March 16, 2012 (San Diego, California) — Location, gender, race, income, and age are all associated with differences in diet that may help explain differences in cardiovascular health [1].

At EPI|NPAM 2012, the Epidemiology and Prevention/Nutrition, Physical Activity and Metabolism Scientific Sessions 2012, Dr Suzanne Judd (University of Alabama–Birmingham) presented results of the REasons for Geographic And Racial Differences in Stroke (REGARDS) study of demographic patterns in Americans' diets. "The study overall is designed to look at racial and regional differences in stroke, and it turns out that Southerners and African Americans are at much higher risk of dying from stroke," Judd explained. "We wanted to look at diet as a whole."

Responses to a 150-item food frequency questionnaire were analyzed from 21 636 black and white adults. About half of subjects live in the Southeastern US, the so-called "stroke belt." Statistical analysis of the survey results identified five dietary patterns, which they labeled:

  • Southern: A lot of fried and processed meats, and sugar-sweetened beverages.

  • Traditional: Common Chinese or Mexican dishes, pasta, pizza, soup, and other mixed dishes.

  • Healthy: Primarily fruits, vegetables, and grains.

  • Sweets: Excessive sweet snacks and desserts.

  • Alcohol: Proteins, alcohol, and salad.

The Southern diet was most common in African Americans, men, people earning less than $35 000 a year, and people without a college degree. The alcohol diet was relatively uncommon in African Americans, and the traditional diet was more common in those aged 45–54 than in older people.

"We didn't assume any type of dietary pattern whatsoever. We just looked at the data and we asked, 'What foods are different groups of people eating?'" Judd explained. "When we saw that 'sweets' pattern, we thought 'Oh, my goodness, what are these people doing, just going to the vending machine and getting a honeybun every day, and that's all they're eating? But that's it. It's just literally sweets and deserts and sugar beverages." Judd also noted that the alcohol dietary group is characterized by people who are usually moderate drinkers and eat mostly salads, some fats, and coffee to restrict their calories. This diet only occurred in people making more than $75 000 a year.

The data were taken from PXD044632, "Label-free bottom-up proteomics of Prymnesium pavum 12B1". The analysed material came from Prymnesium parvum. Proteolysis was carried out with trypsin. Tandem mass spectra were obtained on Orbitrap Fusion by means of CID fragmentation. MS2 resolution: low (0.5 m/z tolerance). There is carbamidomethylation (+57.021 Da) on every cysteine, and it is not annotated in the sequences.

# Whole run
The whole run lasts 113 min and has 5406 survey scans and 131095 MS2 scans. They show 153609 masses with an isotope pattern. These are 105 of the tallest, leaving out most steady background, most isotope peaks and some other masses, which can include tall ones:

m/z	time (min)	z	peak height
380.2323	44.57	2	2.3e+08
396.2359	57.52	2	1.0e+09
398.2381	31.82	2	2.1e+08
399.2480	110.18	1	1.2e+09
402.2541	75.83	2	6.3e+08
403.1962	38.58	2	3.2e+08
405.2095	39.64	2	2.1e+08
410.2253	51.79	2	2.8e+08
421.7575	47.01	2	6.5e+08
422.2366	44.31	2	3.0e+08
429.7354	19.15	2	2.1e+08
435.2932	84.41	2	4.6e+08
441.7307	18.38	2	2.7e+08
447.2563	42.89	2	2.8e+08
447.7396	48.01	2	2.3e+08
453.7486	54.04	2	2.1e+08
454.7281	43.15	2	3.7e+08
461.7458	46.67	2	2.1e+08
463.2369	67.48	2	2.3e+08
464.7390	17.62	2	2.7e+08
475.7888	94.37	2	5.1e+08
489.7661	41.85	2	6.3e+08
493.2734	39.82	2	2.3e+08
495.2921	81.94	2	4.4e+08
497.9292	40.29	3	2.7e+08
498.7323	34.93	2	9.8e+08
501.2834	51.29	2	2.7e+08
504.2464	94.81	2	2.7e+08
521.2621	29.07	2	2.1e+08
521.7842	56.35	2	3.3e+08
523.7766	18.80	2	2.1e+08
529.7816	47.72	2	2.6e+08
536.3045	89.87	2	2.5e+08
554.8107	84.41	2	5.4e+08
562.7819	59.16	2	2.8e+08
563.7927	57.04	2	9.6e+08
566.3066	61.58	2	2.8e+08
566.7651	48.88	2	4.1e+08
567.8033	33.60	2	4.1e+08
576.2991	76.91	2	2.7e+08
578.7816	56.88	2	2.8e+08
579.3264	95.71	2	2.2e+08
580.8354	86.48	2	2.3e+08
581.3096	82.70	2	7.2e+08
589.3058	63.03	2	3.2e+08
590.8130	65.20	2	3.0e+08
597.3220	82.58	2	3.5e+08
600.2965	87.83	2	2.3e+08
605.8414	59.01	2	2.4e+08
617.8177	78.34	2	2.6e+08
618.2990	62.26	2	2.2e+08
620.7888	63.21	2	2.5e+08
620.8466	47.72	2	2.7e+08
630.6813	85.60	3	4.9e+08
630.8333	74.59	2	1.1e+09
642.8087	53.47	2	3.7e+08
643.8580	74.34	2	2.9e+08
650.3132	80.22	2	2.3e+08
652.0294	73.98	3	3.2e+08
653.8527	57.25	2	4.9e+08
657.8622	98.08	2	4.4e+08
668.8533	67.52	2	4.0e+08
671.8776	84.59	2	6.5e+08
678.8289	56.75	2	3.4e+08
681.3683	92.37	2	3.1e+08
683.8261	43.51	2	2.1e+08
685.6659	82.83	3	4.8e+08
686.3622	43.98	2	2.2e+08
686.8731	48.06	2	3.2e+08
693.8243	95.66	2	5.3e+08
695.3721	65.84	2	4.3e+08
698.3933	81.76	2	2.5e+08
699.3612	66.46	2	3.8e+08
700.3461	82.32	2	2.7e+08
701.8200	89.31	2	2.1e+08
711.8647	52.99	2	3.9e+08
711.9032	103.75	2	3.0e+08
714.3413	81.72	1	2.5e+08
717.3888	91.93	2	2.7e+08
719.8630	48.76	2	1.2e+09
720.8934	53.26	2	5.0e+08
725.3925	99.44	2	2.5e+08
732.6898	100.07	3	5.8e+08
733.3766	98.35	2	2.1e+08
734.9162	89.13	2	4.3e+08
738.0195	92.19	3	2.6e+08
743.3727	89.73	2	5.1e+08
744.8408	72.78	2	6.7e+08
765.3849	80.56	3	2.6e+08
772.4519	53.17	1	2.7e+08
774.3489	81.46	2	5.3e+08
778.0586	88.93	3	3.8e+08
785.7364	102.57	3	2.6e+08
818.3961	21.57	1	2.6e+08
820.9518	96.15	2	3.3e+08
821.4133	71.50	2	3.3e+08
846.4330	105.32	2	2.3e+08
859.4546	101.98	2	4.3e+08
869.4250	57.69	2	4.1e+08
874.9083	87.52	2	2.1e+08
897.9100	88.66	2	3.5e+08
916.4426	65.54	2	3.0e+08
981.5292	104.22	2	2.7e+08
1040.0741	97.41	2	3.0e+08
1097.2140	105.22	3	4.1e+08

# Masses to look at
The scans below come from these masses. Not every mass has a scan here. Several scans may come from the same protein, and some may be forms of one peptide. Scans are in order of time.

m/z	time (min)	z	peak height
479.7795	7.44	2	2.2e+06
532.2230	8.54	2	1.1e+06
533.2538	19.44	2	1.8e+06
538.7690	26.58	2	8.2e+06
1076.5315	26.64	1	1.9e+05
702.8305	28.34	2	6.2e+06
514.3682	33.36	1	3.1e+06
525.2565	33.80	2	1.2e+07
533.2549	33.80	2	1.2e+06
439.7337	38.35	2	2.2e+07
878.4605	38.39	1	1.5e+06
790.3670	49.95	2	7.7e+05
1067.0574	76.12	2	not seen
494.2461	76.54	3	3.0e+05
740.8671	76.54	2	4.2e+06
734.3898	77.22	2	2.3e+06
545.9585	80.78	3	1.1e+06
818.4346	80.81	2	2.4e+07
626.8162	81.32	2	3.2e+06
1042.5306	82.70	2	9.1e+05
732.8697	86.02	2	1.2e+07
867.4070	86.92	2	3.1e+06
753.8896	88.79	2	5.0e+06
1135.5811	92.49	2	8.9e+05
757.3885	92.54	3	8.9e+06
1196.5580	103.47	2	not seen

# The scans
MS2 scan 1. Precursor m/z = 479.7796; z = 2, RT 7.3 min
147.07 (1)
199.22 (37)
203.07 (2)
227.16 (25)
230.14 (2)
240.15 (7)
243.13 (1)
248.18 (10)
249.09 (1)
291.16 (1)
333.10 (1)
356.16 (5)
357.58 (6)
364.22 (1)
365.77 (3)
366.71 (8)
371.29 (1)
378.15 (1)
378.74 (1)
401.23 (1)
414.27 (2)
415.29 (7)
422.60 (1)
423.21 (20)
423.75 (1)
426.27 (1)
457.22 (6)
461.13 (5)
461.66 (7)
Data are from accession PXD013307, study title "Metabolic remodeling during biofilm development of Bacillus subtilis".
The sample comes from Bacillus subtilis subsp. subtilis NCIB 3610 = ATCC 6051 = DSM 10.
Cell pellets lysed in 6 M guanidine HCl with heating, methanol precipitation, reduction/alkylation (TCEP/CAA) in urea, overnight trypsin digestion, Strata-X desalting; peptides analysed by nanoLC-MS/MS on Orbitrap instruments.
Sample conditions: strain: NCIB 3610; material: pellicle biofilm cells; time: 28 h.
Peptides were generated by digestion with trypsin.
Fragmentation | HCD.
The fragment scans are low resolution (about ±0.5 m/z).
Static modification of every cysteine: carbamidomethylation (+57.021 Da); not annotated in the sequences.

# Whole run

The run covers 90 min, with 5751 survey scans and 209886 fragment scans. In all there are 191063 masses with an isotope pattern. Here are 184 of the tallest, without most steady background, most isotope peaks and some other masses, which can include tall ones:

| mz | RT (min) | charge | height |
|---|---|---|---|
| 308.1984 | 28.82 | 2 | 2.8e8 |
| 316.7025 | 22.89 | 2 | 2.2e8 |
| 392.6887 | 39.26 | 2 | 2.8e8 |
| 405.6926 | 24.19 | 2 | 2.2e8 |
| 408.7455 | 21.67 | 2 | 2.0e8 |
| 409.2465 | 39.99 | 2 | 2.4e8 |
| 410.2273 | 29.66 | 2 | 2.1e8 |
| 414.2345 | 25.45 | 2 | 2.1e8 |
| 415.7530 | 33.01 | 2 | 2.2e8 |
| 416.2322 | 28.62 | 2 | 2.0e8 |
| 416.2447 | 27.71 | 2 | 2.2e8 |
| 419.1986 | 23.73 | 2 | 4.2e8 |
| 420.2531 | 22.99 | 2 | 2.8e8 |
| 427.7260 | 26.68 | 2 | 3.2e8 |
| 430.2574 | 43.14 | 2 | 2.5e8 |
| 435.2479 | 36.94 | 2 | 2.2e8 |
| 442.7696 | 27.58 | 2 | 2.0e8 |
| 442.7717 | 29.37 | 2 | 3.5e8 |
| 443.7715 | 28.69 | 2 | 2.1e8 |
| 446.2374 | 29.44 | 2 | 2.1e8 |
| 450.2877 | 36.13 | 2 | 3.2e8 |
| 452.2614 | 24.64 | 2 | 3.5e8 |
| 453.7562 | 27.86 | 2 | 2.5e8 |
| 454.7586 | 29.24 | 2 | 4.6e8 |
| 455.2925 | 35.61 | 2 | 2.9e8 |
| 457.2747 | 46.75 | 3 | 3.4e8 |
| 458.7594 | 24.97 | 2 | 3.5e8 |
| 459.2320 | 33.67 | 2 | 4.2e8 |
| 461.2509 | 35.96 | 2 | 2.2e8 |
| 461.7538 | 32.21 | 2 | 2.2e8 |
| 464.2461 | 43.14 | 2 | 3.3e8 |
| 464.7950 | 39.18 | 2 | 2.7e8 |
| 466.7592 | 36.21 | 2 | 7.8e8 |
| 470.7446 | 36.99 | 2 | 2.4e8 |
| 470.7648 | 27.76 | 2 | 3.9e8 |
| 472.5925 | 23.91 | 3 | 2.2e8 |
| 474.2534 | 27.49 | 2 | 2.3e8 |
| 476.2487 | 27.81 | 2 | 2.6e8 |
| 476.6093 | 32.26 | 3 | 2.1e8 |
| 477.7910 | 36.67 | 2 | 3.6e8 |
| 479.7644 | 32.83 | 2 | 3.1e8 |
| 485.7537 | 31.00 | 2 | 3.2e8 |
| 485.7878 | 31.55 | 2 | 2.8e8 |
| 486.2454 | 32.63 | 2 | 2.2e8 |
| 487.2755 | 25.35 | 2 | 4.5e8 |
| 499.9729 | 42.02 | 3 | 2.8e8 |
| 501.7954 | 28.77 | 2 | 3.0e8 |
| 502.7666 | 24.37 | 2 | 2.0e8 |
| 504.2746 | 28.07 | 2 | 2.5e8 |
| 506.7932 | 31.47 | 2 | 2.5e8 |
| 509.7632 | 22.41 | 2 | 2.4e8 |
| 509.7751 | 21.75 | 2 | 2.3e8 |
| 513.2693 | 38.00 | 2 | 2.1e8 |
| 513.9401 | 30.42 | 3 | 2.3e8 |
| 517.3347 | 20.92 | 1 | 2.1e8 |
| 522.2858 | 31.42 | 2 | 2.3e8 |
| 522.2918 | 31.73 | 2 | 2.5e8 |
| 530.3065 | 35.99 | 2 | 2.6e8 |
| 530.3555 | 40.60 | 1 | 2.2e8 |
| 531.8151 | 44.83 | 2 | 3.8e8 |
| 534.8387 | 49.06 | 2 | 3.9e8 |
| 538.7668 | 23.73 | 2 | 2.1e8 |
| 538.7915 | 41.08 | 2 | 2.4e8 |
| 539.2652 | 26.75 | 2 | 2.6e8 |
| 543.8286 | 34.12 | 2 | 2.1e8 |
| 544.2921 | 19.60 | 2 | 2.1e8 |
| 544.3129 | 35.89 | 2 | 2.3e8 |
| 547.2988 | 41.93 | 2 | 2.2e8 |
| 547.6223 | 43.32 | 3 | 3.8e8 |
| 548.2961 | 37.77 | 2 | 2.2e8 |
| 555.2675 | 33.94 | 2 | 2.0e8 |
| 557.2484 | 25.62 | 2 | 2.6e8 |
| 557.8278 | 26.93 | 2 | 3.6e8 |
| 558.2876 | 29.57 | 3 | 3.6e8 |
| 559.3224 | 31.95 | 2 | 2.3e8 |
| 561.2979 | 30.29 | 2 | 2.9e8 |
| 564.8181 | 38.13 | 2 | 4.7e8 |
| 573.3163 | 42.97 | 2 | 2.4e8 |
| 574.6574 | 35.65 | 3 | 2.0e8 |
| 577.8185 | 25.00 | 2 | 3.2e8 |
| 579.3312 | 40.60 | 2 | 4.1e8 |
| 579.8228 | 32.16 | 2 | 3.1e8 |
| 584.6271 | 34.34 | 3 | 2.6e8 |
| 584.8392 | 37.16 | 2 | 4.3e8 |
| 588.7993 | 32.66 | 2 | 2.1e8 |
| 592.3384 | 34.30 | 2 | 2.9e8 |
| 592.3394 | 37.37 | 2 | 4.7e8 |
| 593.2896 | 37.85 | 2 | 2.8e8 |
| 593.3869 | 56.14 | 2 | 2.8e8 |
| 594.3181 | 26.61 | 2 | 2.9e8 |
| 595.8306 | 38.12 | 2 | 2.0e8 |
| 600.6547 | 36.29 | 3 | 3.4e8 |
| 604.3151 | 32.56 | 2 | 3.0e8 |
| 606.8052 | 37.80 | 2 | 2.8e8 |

There are "clear and meaningful dietary patterns" in this large cohort with variability in diet across demographic factors that underscore the importance of understanding how these factors contribute to differences in the risk of stroke and other chronic diseases, according to Judd et al. "We hope that understanding these patterns will be informative in understanding the role of diet in health and disease disparity," Judd said.

"This was a methodological paper because we had such a diverse group of people. . . . We took a very rigorous statistical approach to make sure that the patterns we identified would be applicable across age and race," she said. The next step in this research will be to study how factors such as where a person was born and grows up influences diet. The study is funded primarily to look at the risk factors for stroke, but Judd and colleagues will also measure risk of cardiovascular disease, kidney disease, and death.

The REGARDS study was co-sponsored by the National Institutes of Health and General Mills.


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